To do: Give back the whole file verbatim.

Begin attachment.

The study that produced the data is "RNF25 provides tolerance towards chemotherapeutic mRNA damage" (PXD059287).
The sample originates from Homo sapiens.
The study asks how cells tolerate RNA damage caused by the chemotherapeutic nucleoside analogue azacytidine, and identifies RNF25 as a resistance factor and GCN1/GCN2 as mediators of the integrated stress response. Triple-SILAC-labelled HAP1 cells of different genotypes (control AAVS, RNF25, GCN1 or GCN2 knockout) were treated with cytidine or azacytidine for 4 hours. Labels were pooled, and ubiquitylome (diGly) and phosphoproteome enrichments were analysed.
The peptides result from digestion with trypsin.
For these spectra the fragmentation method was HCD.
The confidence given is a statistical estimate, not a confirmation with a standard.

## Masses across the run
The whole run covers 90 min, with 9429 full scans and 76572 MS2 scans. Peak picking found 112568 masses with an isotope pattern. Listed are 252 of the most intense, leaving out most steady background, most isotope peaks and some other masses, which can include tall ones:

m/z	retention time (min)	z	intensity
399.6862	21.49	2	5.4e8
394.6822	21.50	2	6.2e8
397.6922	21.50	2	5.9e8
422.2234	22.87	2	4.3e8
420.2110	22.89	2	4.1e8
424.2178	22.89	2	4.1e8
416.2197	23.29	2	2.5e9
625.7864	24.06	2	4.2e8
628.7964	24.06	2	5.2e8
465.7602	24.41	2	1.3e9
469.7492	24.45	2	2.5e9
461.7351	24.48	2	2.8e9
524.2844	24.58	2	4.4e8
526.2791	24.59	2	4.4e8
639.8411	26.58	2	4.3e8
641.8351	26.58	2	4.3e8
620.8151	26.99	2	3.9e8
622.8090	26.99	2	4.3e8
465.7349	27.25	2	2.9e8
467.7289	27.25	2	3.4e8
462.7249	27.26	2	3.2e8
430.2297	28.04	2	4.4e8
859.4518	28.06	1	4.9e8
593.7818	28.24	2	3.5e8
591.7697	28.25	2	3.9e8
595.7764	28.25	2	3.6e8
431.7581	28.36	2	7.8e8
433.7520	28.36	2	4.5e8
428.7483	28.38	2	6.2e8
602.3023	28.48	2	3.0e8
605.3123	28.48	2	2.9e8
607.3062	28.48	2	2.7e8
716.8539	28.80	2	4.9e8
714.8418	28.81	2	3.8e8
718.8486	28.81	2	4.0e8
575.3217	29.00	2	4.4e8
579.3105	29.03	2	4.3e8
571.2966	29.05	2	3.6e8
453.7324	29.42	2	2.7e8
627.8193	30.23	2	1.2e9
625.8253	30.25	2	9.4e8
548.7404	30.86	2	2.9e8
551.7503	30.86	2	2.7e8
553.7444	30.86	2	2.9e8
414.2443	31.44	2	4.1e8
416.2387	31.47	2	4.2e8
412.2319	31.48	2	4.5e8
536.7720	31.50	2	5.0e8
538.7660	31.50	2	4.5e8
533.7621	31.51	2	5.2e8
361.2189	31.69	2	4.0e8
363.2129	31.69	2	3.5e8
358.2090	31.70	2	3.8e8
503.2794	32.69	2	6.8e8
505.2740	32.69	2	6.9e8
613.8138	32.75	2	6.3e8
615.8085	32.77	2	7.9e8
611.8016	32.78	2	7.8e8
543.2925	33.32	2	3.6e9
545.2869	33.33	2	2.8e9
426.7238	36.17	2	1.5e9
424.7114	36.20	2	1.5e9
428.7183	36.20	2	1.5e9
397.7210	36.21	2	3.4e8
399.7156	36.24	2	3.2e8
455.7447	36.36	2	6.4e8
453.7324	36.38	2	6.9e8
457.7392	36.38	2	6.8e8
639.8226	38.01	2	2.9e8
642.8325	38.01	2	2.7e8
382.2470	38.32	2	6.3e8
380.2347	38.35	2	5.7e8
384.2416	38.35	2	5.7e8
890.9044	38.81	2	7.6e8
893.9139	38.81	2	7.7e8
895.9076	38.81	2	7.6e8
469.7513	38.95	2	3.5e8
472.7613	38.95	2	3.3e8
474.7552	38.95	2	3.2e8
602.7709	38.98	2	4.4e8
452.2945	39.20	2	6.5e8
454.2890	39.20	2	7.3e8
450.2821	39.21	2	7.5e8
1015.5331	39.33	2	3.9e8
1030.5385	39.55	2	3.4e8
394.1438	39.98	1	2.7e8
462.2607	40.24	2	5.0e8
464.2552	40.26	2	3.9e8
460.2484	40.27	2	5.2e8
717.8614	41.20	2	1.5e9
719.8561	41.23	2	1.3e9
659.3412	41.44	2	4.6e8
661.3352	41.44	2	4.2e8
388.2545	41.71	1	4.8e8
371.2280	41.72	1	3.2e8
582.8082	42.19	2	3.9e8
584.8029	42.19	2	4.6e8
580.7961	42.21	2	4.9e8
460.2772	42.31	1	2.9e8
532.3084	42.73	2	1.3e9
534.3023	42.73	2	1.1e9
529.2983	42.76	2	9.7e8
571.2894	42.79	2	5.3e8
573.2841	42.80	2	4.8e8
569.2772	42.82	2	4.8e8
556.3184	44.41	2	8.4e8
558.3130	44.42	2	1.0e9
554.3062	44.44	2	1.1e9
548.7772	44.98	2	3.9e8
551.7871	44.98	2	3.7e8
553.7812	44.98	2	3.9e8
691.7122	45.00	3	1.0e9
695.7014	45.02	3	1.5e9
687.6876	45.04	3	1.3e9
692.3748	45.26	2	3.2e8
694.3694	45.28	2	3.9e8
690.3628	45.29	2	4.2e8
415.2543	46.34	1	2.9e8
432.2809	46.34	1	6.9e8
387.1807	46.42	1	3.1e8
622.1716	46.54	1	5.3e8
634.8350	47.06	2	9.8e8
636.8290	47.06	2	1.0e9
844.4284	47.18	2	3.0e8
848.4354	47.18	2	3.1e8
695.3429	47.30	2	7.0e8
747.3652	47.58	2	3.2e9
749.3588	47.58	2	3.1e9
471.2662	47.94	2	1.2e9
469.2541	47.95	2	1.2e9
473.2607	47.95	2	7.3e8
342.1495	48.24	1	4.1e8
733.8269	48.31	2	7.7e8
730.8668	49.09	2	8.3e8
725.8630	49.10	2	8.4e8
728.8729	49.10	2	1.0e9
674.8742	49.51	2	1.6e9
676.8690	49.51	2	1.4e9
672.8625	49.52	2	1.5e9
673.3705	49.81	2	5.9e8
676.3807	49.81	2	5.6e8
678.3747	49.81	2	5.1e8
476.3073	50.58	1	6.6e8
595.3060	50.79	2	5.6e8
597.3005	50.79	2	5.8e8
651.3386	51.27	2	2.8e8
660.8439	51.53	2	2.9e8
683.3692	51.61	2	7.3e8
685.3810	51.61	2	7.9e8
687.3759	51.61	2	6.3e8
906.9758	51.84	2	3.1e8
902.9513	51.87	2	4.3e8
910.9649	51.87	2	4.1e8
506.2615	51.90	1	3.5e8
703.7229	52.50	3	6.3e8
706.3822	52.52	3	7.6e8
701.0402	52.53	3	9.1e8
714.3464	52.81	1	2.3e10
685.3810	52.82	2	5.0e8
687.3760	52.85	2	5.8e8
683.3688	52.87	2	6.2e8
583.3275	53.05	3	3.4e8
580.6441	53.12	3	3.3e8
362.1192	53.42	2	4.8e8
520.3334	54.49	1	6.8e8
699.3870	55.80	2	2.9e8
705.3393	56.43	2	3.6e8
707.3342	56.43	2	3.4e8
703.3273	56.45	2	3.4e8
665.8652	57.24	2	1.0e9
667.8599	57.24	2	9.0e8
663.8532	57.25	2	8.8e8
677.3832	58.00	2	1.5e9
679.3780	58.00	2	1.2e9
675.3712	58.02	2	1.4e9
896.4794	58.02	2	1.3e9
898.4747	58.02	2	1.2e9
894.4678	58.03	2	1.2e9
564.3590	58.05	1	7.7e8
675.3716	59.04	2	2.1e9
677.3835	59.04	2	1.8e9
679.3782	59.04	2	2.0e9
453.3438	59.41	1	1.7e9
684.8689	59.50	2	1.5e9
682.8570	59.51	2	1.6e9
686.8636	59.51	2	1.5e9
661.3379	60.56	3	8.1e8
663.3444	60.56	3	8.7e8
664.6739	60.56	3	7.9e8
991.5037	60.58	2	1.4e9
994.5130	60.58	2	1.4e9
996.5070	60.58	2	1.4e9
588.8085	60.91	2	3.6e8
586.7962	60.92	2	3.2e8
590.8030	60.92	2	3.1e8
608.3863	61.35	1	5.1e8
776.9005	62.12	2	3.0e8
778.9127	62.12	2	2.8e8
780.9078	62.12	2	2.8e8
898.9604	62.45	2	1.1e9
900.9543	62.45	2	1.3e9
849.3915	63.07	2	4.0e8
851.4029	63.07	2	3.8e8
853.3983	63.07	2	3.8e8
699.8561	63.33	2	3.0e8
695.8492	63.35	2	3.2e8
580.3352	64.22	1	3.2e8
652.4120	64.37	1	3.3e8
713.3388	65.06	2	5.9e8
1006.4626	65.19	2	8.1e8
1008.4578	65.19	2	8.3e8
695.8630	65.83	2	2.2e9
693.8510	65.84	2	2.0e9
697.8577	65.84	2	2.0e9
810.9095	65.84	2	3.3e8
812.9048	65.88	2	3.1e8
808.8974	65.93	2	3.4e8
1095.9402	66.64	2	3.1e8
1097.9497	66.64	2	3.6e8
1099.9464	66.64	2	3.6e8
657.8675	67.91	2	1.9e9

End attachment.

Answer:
The study that produced the data is "RNF25 provides tolerance towards chemotherapeutic mRNA damage" (PXD059287).
The sample originates from Homo sapiens.
The study asks how cells tolerate RNA damage caused by the chemotherapeutic nucleoside analogue azacytidine, and identifies RNF25 as a resistance factor and GCN1/GCN2 as mediators of the integrated stress response. Triple-SILAC-labelled HAP1 cells of different genotypes (control AAVS, RNF25, GCN1 or GCN2 knockout) were treated with cytidine or azacytidine for 4 hours. Labels were pooled, and ubiquitylome (diGly) and phosphoproteome enrichments were analysed.
The peptides result from digestion with trypsin.
For these spectra the fragmentation method was HCD.
The confidence given is a statistical estimate, not a confirmation with a standard.

## Masses across the run
The whole run covers 90 min, with 9429 full scans and 76572 MS2 scans. Peak picking found 112568 masses with an isotope pattern. Listed are 252 of the most intense, leaving out most steady background, most isotope peaks and some other masses, which can include tall ones:

m/z	retention time (min)	z	intensity
399.6862	21.49	2	5.4e8
394.6822	21.50	2	6.2e8
397.6922	21.50	2	5.9e8
422.2234	22.87	2	4.3e8
420.2110	22.89	2	4.1e8
424.2178	22.89	2	4.1e8
416.2197	23.29	2	2.5e9
625.7864	24.06	2	4.2e8
628.7964	24.06	2	5.2e8
465.7602	24.41	2	1.3e9
469.7492	24.45	2	2.5e9
461.7351	24.48	2	2.8e9
524.2844	24.58	2	4.4e8
526.2791	24.59	2	4.4e8
639.8411	26.58	2	4.3e8
641.8351	26.58	2	4.3e8
620.8151	26.99	2	3.9e8
622.8090	26.99	2	4.3e8
465.7349	27.25	2	2.9e8
467.7289	27.25	2	3.4e8
462.7249	27.26	2	3.2e8
430.2297	28.04	2	4.4e8
859.4518	28.06	1	4.9e8
593.7818	28.24	2	3.5e8
591.7697	28.25	2	3.9e8
595.7764	28.25	2	3.6e8
431.7581	28.36	2	7.8e8
433.7520	28.36	2	4.5e8
428.7483	28.38	2	6.2e8
602.3023	28.48	2	3.0e8
605.3123	28.48	2	2.9e8
607.3062	28.48	2	2.7e8
716.8539	28.80	2	4.9e8
714.8418	28.81	2	3.8e8
718.8486	28.81	2	4.0e8
575.3217	29.00	2	4.4e8
579.3105	29.03	2	4.3e8
571.2966	29.05	2	3.6e8
453.7324	29.42	2	2.7e8
627.8193	30.23	2	1.2e9
625.8253	30.25	2	9.4e8
548.7404	30.86	2	2.9e8
551.7503	30.86	2	2.7e8
553.7444	30.86	2	2.9e8
414.2443	31.44	2	4.1e8
416.2387	31.47	2	4.2e8
412.2319	31.48	2	4.5e8
536.7720	31.50	2	5.0e8
538.7660	31.50	2	4.5e8
533.7621	31.51	2	5.2e8
361.2189	31.69	2	4.0e8
363.2129	31.69	2	3.5e8
358.2090	31.70	2	3.8e8
503.2794	32.69	2	6.8e8
505.2740	32.69	2	6.9e8
613.8138	32.75	2	6.3e8
615.8085	32.77	2	7.9e8
611.8016	32.78	2	7.8e8
543.2925	33.32	2	3.6e9
545.2869	33.33	2	2.8e9
426.7238	36.17	2	1.5e9
424.7114	36.20	2	1.5e9
428.7183	36.20	2	1.5e9
397.7210	36.21	2	3.4e8
399.7156	36.24	2	3.2e8
455.7447	36.36	2	6.4e8
453.7324	36.38	2	6.9e8
457.7392	36.38	2	6.8e8
639.8226	38.01	2	2.9e8
642.8325	38.01	2	2.7e8
382.2470	38.32	2	6.3e8
380.2347	38.35	2	5.7e8
384.2416	38.35	2	5.7e8
890.9044	38.81	2	7.6e8
893.9139	38.81	2	7.7e8
895.9076	38.81	2	7.6e8
469.7513	38.95	2	3.5e8
472.7613	38.95	2	3.3e8
474.7552	38.95	2	3.2e8
602.7709	38.98	2	4.4e8
452.2945	39.20	2	6.5e8
454.2890	39.20	2	7.3e8
450.2821	39.21	2	7.5e8
1015.5331	39.33	2	3.9e8
1030.5385	39.55	2	3.4e8
394.1438	39.98	1	2.7e8
462.2607	40.24	2	5.0e8
464.2552	40.26	2	3.9e8
460.2484	40.27	2	5.2e8
717.8614	41.20	2	1.5e9
719.8561	41.23	2	1.3e9
659.3412	41.44	2	4.6e8
661.3352	41.44	2	4.2e8
388.2545	41.71	1	4.8e8
371.2280	41.72	1	3.2e8
582.8082	42.19	2	3.9e8
584.8029	42.19	2	4.6e8
580.7961	42.21	2	4.9e8
460.2772	42.31	1	2.9e8
532.3084	42.73	2	1.3e9
534.3023	42.73	2	1.1e9
529.2983	42.76	2	9.7e8
571.2894	42.79	2	5.3e8
573.2841	42.80	2	4.8e8
569.2772	42.82	2	4.8e8
556.3184	44.41	2	8.4e8
558.3130	44.42	2	1.0e9
554.3062	44.44	2	1.1e9
548.7772	44.98	2	3.9e8
551.7871	44.98	2	3.7e8
553.7812	44.98	2	3.9e8
691.7122	45.00	3	1.0e9
695.7014	45.02	3	1.5e9
687.6876	45.04	3	1.3e9
692.3748	45.26	2	3.2e8
694.3694	45.28	2	3.9e8
690.3628	45.29	2	4.2e8
415.2543	46.34	1	2.9e8
432.2809	46.34	1	6.9e8
387.1807	46.42	1	3.1e8
622.1716	46.54	1	5.3e8
634.8350	47.06	2	9.8e8
636.8290	47.06	2	1.0e9
844.4284	47.18	2	3.0e8
848.4354	47.18	2	3.1e8
695.3429	47.30	2	7.0e8
747.3652	47.58	2	3.2e9
749.3588	47.58	2	3.1e9
471.2662	47.94	2	1.2e9
469.2541	47.95	2	1.2e9
473.2607	47.95	2	7.3e8
342.1495	48.24	1	4.1e8
733.8269	48.31	2	7.7e8
730.8668	49.09	2	8.3e8
725.8630	49.10	2	8.4e8
728.8729	49.10	2	1.0e9
674.8742	49.51	2	1.6e9
676.8690	49.51	2	1.4e9
672.8625	49.52	2	1.5e9
673.3705	49.81	2	5.9e8
676.3807	49.81	2	5.6e8
678.3747	49.81	2	5.1e8
476.3073	50.58	1	6.6e8
595.3060	50.79	2	5.6e8
597.3005	50.79	2	5.8e8
651.3386	51.27	2	2.8e8
660.8439	51.53	2	2.9e8
683.3692	51.61	2	7.3e8
685.3810	51.61	2	7.9e8
687.3759	51.61	2	6.3e8
906.9758	51.84	2	3.1e8
902.9513	51.87	2	4.3e8
910.9649	51.87	2	4.1e8
506.2615	51.90	1	3.5e8
703.7229	52.50	3	6.3e8
706.3822	52.52	3	7.6e8
701.0402	52.53	3	9.1e8
714.3464	52.81	1	2.3e10
685.3810	52.82	2	5.0e8
687.3760	52.85	2	5.8e8
683.3688	52.87	2	6.2e8
583.3275	53.05	3	3.4e8
580.6441	53.12	3	3.3e8
362.1192	53.42	2	4.8e8
520.3334	54.49	1	6.8e8
699.3870	55.80	2	2.9e8
705.3393	56.43	2	3.6e8
707.3342	56.43	2	3.4e8
703.3273	56.45	2	3.4e8
665.8652	57.24	2	1.0e9
667.8599	57.24	2	9.0e8
663.8532	57.25	2	8.8e8
677.3832	58.00	2	1.5e9
679.3780	58.00	2	1.2e9
675.3712	58.02	2	1.4e9
896.4794	58.02	2	1.3e9
898.4747	58.02	2	1.2e9
894.4678	58.03	2	1.2e9
564.3590	58.05	1	7.7e8
675.3716	59.04	2	2.1e9
677.3835	59.04	2	1.8e9
679.3782	59.04	2	2.0e9
453.3438	59.41	1	1.7e9
684.8689	59.50	2	1.5e9
682.8570	59.51	2	1.6e9
686.8636	59.51	2	1.5e9
661.3379	60.56	3	8.1e8
663.3444	60.56	3	8.7e8
664.6739	60.56	3	7.9e8
991.5037	60.58	2	1.4e9
994.5130	60.58	2	1.4e9
996.5070	60.58	2	1.4e9
588.8085	60.91	2	3.6e8
586.7962	60.92	2	3.2e8
590.8030	60.92	2	3.1e8
608.3863	61.35	1	5.1e8
776.9005	62.12	2	3.0e8
778.9127	62.12	2	2.8e8
780.9078	62.12	2	2.8e8
898.9604	62.45	2	1.1e9
900.9543	62.45	2	1.3e9
849.3915	63.07	2	4.0e8
851.4029	63.07	2	3.8e8
853.3983	63.07	2	3.8e8
699.8561	63.33	2	3.0e8
695.8492	63.35	2	3.2e8
580.3352	64.22	1	3.2e8
652.4120	64.37	1	3.3e8
713.3388	65.06	2	5.9e8
1006.4626	65.19	2	8.1e8
1008.4578	65.19	2	8.3e8
695.8630	65.83	2	2.2e9
693.8510	65.84	2	2.0e9
697.8577	65.84	2	2.0e9
810.9095	65.84	2	3.3e8
812.9048	65.88	2	3.1e8
808.8974	65.93	2	3.4e8
1095.9402	66.64	2	3.1e8
1097.9497	66.64	2	3.6e8
1099.9464	66.64	2	3.6e8
657.8675	67.91	2	1.9e9